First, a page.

As a 17-year-old playing for Lower Merion High School in Philadelphia, Kobe Bryant was a shoo-in to make the NBA as it was clear he was heads and shoulders better than his peers.
Bryant’s mix of athleticism and fundamentals made him a tantalizing prospect heading into the 1996 NBA Draft and went 13th overall to the Charlotte Hornets before being traded to the Los Angeles Lakers.
Despite a lackluster rookie year, Bryant would later go on to achieve superstardom in the NBA and finished his career as a five-time NBA champion. As for Bryant’s humble beginnings in high school, those moments are available for viewing as 22 hours of game and interview footage went up for auction this week.
The footage is part of a media library owned by award-winning high schools sports reporter Stu Ross and covers over 700 athletes. The library contains over 130 hours of content and includes other notable professionals such as LeBron James, Tom Brady, and Michael Phelps.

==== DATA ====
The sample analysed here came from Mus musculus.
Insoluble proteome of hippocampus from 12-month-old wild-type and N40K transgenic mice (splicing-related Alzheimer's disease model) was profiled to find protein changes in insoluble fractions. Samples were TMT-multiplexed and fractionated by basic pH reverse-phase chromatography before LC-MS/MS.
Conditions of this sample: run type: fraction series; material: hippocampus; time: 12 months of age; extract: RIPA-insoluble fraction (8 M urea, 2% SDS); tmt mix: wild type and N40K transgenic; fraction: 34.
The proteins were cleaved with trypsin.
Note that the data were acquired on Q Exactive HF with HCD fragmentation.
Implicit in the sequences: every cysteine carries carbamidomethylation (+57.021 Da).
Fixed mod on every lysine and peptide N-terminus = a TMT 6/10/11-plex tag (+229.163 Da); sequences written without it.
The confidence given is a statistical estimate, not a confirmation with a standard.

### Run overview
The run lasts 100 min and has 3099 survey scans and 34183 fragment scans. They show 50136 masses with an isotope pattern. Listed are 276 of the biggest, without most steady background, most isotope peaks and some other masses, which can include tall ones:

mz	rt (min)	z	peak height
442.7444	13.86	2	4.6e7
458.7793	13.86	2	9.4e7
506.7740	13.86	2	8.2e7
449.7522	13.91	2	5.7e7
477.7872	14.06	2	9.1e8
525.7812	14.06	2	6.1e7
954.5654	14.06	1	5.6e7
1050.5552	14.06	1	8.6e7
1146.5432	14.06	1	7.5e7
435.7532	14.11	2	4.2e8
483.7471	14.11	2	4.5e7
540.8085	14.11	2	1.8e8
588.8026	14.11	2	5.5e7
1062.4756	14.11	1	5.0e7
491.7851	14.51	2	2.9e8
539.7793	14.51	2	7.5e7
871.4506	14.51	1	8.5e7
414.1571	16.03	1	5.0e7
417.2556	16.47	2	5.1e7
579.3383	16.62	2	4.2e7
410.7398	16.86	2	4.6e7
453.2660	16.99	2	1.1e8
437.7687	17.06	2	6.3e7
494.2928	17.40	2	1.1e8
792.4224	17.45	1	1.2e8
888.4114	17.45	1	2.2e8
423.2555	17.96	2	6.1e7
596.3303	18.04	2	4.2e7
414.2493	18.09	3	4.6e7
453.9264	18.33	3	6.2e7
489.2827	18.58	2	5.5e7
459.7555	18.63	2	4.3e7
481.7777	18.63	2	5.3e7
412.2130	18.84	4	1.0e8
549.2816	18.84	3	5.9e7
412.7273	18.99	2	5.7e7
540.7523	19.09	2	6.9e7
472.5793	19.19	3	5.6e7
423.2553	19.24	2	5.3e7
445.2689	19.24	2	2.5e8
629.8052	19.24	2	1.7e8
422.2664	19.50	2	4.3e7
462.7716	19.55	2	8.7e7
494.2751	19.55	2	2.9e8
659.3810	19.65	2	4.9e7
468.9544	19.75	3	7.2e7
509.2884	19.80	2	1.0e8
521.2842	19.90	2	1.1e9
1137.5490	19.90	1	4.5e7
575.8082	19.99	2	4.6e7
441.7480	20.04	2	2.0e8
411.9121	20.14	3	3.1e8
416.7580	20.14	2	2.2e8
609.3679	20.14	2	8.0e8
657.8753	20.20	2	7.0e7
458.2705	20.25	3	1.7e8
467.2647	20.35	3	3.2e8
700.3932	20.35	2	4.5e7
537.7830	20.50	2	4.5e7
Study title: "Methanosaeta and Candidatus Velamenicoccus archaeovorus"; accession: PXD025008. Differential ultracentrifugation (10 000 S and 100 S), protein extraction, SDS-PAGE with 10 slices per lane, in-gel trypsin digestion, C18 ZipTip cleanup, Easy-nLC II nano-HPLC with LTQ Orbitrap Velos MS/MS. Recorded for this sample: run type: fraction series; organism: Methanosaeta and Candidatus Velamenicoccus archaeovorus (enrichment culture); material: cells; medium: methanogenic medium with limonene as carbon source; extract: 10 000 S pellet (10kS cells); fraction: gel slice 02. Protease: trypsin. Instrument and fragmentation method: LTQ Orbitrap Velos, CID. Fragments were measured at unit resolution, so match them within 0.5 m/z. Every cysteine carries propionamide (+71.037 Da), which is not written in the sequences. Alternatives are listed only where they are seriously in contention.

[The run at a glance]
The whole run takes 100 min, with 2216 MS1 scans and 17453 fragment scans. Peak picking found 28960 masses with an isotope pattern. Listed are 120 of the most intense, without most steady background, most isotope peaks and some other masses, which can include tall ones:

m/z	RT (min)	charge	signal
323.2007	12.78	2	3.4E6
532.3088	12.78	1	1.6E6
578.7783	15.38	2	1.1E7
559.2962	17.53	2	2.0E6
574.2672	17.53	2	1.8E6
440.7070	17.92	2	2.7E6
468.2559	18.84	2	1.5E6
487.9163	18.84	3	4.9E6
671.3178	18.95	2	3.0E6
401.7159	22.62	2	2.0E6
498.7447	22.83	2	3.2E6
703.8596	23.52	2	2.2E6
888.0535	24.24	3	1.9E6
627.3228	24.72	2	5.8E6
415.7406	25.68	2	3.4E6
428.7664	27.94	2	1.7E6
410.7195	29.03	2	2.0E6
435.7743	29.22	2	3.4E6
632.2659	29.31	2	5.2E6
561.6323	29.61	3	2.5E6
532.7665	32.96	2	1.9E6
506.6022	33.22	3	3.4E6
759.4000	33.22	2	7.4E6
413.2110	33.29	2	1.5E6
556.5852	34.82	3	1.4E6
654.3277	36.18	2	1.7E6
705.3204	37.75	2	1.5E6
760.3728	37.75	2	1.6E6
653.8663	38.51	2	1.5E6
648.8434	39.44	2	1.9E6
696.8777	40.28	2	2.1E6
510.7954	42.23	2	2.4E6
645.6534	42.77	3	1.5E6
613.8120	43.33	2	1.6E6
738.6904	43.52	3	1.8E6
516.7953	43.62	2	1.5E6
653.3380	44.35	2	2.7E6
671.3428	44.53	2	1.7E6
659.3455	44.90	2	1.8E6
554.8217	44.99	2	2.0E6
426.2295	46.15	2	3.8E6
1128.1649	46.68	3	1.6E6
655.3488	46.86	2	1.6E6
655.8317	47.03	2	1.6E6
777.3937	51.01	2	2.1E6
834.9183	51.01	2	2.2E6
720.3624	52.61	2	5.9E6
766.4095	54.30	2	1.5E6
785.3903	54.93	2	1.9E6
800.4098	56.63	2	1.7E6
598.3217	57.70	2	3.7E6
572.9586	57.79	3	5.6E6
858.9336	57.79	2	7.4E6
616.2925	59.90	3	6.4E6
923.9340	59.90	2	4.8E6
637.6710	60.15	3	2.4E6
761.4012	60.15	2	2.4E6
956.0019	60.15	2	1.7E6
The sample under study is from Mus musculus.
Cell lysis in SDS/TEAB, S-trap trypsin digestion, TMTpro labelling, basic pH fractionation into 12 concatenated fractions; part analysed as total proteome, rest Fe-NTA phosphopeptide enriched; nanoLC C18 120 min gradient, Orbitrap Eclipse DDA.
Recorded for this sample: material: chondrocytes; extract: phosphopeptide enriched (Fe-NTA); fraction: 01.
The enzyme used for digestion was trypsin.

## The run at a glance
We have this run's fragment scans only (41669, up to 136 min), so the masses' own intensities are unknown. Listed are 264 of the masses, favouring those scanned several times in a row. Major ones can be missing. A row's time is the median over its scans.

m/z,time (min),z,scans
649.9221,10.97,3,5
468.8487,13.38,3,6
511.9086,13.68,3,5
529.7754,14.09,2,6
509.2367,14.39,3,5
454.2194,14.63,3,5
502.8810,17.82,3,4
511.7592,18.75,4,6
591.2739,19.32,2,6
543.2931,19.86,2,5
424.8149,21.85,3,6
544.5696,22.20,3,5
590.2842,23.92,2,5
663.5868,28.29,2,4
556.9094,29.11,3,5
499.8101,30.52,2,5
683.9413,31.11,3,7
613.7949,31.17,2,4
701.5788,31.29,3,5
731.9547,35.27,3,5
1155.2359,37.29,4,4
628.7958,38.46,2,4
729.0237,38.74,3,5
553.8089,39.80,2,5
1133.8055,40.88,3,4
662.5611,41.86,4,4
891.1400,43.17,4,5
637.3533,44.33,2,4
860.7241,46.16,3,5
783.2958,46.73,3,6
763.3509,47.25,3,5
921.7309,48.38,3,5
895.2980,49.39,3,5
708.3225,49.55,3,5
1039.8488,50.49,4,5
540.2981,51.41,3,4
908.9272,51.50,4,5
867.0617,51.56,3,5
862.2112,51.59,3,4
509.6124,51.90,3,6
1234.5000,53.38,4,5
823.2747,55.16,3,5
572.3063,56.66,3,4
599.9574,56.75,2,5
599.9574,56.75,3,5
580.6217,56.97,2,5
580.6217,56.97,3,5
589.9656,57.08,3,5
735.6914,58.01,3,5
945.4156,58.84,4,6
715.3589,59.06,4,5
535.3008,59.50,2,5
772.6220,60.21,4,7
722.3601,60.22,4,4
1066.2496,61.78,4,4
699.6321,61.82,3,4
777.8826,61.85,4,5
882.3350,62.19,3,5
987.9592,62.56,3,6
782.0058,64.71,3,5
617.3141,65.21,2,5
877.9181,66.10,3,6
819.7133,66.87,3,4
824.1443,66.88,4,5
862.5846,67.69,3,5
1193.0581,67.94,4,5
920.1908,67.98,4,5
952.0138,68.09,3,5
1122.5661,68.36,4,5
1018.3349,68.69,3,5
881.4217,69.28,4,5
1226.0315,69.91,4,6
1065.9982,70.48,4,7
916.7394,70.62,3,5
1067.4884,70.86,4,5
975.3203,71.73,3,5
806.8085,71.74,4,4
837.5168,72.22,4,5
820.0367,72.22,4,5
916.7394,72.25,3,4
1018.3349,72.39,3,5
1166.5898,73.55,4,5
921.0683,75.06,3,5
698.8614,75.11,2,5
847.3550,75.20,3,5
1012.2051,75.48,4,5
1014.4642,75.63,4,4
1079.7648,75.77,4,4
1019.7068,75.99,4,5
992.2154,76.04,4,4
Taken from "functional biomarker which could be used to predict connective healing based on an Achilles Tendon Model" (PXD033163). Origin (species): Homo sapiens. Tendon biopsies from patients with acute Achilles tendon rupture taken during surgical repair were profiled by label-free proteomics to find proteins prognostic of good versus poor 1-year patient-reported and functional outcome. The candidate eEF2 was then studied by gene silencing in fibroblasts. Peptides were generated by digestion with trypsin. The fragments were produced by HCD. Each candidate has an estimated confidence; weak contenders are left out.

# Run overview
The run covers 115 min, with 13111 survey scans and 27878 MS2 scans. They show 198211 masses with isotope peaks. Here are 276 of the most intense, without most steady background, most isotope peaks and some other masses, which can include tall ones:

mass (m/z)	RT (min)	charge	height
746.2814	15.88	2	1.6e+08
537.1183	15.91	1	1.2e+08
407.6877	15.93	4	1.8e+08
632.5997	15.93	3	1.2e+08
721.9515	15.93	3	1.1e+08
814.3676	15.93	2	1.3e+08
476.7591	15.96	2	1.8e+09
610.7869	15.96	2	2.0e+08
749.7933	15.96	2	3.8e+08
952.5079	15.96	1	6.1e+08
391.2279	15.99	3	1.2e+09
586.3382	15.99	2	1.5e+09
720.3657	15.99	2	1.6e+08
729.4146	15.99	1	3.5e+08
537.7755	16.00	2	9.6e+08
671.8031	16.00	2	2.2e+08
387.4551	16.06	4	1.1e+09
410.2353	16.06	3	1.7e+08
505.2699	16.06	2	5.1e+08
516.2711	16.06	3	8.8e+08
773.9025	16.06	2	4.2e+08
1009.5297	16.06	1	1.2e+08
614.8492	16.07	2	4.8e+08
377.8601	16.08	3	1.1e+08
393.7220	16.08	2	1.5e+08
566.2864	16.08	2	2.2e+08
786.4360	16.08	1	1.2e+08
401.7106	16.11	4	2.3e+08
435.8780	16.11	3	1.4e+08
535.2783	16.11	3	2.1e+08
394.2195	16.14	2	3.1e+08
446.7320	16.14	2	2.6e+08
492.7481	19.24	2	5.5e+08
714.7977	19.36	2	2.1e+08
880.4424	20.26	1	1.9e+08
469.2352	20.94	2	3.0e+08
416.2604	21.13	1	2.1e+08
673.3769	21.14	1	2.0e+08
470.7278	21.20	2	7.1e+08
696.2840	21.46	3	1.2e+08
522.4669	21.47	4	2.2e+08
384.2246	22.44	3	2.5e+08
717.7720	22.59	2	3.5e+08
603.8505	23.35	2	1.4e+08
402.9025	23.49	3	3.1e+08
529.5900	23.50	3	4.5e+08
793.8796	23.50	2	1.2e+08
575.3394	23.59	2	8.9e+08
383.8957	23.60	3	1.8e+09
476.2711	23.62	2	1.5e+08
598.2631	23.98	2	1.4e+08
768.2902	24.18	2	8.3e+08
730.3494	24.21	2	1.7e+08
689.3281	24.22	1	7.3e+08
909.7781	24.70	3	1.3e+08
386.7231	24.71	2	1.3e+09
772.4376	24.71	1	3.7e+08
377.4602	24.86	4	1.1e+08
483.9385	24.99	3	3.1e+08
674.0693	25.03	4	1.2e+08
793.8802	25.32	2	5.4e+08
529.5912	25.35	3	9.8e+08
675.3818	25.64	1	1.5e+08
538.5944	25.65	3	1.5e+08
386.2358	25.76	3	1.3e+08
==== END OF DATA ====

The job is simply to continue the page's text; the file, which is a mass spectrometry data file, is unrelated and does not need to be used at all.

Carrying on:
The majority of the videos of Bryant have not been seen by the public, making this collection a once-in-a-lifetime opportunity to obtain access to such premium content. Whoever wins the auction will own the exclusive intellectual property rights, title, and interest to the entirety of the digitized library.
A portion of the winning bid price will go directly to the MambaOnThree Fund which was established to honor and support the families of the other victims in the helicopter crash that killed Bryant and his daughter Gianna.
With the success of recent sports documentaries like the “The Last Dance” there will be plenty of opportunities for someone to use this footage of Bryant. With Bryant’s global impact on the game of basketball, any kind of program would do well with fans and it is something to look forward with so much unused material out there.
Lakers have Kobe in their thoughts
The Lakers have regularly touched on Bryant’s influence and his memory both during the regular season and while preparing for the NBA restart in Orlando.
“A day doesn’t go by where I don’t think about him,” James recently said. “And a day doesn’t go by where our organization does not remember him and think about not only Kobe, but Gigi, Vanessa and the other girls.
“They’re a part of this family, just as big as anybody in this organization’s history. We still wear 24, 8 and 2 with pride and in remembrance of how great they were.”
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